How lovely and simple are the reseeds, Bonnie. The only annual that has ever reseeded for me is the calendula. But it was a welcome site like yours! Gardening is so full of surprises and sure is a lot of fun! The celosias are so electric! I have tried to grow those but they never reach their full potential. Maybe not enough sun here in Washington state. And yes, I too enjoyed seeing you weeping white pine! I have made a spot for one here at our gardens and I am eyeing one at this little nursery soon to be at our home. All lovely gardens, Bonnie!
    And Michelle.. I will be there at the Sheraton. 4:30 sounds good.

  8. buckgardeners 02/03/2015

    Gorgeous pix - such a welcome sight on this frozen gray day.

    I hate to be the bearer of bad news, but that's not marsh marigold. It's Lesser Celandine (Ranunculus ficaria) and that's a big problem. It's going to spread everywhere. It's a very bad invasive and an obnoxious plant, except for the 10 days when it's in bloom. I suggest you spray it when it is in bud, and keep after it vigorously.

  9. annek 02/03/2015

    My grandmother (who was an amazing gardener) used to call her reseeded plants 'volunteers'. She'd amble around her beautiful beds (very similar to your beautiful gardens) and giggle every time she saw her volunteers popping up. What a lovely way to participate with Mother Nature. Your sunflower's choice of home couldn't have been any more perfect, right next to his metal brother, and the swath of portulaca and alyssum are a joy.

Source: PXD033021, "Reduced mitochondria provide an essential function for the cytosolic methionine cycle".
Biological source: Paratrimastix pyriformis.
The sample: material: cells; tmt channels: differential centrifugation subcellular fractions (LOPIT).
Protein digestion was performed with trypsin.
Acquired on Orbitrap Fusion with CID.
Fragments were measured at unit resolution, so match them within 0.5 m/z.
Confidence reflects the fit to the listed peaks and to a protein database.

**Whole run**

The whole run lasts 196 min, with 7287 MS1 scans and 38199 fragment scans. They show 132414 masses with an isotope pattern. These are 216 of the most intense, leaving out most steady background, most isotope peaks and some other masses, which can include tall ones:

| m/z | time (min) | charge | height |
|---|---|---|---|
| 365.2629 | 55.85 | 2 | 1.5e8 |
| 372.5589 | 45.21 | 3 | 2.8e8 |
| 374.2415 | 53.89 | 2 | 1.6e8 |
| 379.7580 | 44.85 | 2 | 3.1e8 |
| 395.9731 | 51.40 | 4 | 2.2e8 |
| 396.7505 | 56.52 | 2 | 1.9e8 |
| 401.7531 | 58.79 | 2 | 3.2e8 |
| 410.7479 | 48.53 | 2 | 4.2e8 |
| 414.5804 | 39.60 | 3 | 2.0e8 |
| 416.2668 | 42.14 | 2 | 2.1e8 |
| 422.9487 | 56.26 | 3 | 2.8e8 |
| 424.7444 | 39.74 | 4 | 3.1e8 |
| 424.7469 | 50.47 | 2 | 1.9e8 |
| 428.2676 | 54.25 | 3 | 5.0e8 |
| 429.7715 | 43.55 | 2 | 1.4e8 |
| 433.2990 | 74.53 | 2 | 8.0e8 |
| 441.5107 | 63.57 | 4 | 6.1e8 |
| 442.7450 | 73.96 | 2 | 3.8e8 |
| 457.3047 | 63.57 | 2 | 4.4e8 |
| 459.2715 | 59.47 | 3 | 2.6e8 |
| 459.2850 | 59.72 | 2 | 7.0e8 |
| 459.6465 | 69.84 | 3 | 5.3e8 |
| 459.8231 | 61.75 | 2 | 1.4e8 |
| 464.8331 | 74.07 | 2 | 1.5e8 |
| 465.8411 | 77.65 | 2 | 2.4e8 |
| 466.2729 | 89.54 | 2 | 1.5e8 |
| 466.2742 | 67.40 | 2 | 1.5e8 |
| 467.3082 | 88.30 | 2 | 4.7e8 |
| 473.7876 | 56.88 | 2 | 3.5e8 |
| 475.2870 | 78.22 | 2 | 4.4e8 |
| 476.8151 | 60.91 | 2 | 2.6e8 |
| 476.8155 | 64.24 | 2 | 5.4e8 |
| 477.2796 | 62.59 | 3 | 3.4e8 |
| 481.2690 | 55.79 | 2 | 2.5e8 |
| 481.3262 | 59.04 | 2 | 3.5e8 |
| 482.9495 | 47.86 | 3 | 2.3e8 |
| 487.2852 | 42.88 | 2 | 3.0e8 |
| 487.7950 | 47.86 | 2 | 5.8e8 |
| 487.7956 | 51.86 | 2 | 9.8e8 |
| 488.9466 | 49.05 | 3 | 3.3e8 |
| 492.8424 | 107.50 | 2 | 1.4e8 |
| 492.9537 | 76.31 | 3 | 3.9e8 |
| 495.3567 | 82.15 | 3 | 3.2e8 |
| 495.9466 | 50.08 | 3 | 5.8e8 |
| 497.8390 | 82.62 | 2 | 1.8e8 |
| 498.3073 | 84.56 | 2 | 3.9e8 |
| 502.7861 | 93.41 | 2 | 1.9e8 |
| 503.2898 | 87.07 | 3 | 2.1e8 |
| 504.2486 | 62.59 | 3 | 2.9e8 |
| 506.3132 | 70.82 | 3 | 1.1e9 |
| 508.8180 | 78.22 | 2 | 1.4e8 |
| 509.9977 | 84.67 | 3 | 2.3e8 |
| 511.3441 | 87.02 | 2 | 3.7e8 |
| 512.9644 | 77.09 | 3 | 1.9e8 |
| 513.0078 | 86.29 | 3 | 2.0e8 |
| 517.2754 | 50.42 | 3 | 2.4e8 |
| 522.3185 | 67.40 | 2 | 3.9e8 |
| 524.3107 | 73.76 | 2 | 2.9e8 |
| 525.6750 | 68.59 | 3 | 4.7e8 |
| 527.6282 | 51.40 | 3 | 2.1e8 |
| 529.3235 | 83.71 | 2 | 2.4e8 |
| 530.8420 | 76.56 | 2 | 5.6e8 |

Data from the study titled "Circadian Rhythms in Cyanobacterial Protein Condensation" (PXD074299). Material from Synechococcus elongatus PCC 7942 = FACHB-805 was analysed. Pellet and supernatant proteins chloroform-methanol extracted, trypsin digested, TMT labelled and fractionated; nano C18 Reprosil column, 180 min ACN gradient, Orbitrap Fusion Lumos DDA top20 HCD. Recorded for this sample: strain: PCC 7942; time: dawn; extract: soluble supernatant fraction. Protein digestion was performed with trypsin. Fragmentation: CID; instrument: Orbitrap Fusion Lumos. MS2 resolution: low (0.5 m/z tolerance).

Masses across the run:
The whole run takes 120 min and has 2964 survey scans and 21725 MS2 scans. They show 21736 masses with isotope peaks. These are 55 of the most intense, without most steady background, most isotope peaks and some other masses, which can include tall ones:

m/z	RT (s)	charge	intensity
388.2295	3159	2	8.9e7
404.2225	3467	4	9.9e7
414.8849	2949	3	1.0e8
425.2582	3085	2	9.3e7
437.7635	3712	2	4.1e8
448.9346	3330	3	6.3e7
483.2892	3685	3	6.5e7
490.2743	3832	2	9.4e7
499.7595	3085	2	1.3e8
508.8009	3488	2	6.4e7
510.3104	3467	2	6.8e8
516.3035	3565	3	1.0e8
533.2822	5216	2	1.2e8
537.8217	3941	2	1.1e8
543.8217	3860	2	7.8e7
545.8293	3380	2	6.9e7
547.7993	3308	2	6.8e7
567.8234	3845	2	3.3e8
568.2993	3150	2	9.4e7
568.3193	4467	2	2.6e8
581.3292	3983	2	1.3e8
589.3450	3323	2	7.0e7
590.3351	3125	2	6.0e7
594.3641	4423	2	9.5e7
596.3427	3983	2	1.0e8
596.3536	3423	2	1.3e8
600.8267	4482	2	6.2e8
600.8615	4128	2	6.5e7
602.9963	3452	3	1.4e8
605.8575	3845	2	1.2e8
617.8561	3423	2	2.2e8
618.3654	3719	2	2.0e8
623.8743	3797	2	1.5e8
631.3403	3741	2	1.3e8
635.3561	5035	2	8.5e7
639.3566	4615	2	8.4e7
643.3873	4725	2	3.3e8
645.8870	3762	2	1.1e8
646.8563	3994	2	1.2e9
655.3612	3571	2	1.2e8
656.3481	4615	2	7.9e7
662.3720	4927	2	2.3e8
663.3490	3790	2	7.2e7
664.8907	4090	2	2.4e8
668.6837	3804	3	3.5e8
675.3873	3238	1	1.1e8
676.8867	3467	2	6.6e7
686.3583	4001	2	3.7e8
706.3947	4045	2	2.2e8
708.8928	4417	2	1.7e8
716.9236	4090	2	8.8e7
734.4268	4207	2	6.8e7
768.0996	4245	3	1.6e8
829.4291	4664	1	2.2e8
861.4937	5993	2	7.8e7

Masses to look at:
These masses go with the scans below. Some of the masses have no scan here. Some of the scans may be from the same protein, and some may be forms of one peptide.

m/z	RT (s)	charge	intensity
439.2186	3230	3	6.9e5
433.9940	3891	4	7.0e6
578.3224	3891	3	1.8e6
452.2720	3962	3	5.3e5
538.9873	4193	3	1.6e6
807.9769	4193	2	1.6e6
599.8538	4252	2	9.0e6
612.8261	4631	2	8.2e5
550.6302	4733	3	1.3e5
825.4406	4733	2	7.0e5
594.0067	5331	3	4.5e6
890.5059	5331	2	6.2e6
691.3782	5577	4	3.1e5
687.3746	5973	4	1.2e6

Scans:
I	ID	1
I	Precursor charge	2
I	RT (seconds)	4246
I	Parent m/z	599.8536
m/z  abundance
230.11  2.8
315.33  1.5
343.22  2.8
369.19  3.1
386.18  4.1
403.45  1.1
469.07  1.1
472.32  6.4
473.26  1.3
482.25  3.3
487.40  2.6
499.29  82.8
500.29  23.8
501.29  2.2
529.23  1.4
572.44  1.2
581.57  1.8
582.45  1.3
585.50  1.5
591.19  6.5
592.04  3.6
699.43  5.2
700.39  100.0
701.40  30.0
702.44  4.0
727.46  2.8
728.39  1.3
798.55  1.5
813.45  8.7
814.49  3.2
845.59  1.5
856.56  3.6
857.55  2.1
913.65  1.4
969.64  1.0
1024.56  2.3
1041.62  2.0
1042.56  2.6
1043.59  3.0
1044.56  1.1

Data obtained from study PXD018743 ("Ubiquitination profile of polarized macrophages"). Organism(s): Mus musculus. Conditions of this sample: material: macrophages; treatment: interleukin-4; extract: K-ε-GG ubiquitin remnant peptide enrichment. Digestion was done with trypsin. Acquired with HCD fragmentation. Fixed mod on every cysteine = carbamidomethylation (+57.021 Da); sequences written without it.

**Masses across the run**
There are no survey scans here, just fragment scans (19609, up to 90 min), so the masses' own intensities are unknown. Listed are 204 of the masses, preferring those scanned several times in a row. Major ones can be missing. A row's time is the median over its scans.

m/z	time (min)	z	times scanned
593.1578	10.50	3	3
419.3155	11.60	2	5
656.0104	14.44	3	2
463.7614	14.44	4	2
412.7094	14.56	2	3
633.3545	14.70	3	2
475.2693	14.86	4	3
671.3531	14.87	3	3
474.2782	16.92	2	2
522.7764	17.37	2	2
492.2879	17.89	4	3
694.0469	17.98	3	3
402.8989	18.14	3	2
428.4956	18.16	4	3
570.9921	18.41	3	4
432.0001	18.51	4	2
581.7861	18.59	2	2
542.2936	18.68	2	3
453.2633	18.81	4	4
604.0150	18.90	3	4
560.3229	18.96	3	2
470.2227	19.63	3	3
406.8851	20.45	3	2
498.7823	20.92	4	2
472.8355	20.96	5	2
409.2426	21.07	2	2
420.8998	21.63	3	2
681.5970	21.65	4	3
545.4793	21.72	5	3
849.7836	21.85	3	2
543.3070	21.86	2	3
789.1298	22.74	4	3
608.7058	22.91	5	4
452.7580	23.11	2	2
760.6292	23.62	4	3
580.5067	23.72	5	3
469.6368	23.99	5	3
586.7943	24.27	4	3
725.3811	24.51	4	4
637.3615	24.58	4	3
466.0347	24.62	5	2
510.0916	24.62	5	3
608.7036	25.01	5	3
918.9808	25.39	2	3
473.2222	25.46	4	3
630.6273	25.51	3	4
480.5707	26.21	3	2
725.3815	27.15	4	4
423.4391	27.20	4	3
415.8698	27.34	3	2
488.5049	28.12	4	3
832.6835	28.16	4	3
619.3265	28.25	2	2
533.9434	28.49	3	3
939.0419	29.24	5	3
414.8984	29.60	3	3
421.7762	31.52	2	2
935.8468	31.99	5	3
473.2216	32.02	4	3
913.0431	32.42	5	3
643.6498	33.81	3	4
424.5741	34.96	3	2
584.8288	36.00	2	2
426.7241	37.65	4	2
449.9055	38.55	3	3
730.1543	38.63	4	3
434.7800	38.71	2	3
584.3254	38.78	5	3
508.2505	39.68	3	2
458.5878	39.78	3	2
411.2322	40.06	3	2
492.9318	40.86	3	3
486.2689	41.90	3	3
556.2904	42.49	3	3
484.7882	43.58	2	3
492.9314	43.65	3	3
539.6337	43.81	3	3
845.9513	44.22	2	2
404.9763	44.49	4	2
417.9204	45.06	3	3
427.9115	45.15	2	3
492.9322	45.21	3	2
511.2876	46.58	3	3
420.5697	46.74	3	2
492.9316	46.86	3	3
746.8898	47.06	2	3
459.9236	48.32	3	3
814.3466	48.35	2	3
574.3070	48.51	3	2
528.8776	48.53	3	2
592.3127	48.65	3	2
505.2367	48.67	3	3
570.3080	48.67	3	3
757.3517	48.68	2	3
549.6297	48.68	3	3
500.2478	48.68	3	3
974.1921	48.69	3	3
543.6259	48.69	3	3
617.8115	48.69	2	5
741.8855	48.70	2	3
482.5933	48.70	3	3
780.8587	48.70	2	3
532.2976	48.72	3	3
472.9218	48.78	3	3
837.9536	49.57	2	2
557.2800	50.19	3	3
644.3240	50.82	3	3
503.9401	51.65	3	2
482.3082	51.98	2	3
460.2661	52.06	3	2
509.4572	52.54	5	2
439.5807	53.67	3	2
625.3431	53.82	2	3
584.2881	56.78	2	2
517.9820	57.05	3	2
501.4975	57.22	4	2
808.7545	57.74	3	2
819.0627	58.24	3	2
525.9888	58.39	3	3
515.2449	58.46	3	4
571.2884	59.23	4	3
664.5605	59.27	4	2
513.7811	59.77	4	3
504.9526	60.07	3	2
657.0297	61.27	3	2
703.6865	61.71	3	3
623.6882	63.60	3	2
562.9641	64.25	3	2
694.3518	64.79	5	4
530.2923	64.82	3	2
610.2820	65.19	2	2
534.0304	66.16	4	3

10. User avater
    HelloFromMD 02/03/2015

    Wow, I think your reseeders had a garden design course over the winter dormancy. I count on some for my part sun garden pictures too. Larkspur, gloriosa daisies, and nigella (love in a mist) fill in around the perennials. I envy your full sun front yard and all the portulaca and celosia. Beautiful. I think some wonderful echinceas are going to crop up in yards due to all the new hybrids. Have you grown California poppies? They reseeded for me, but they don't look good: too leggy.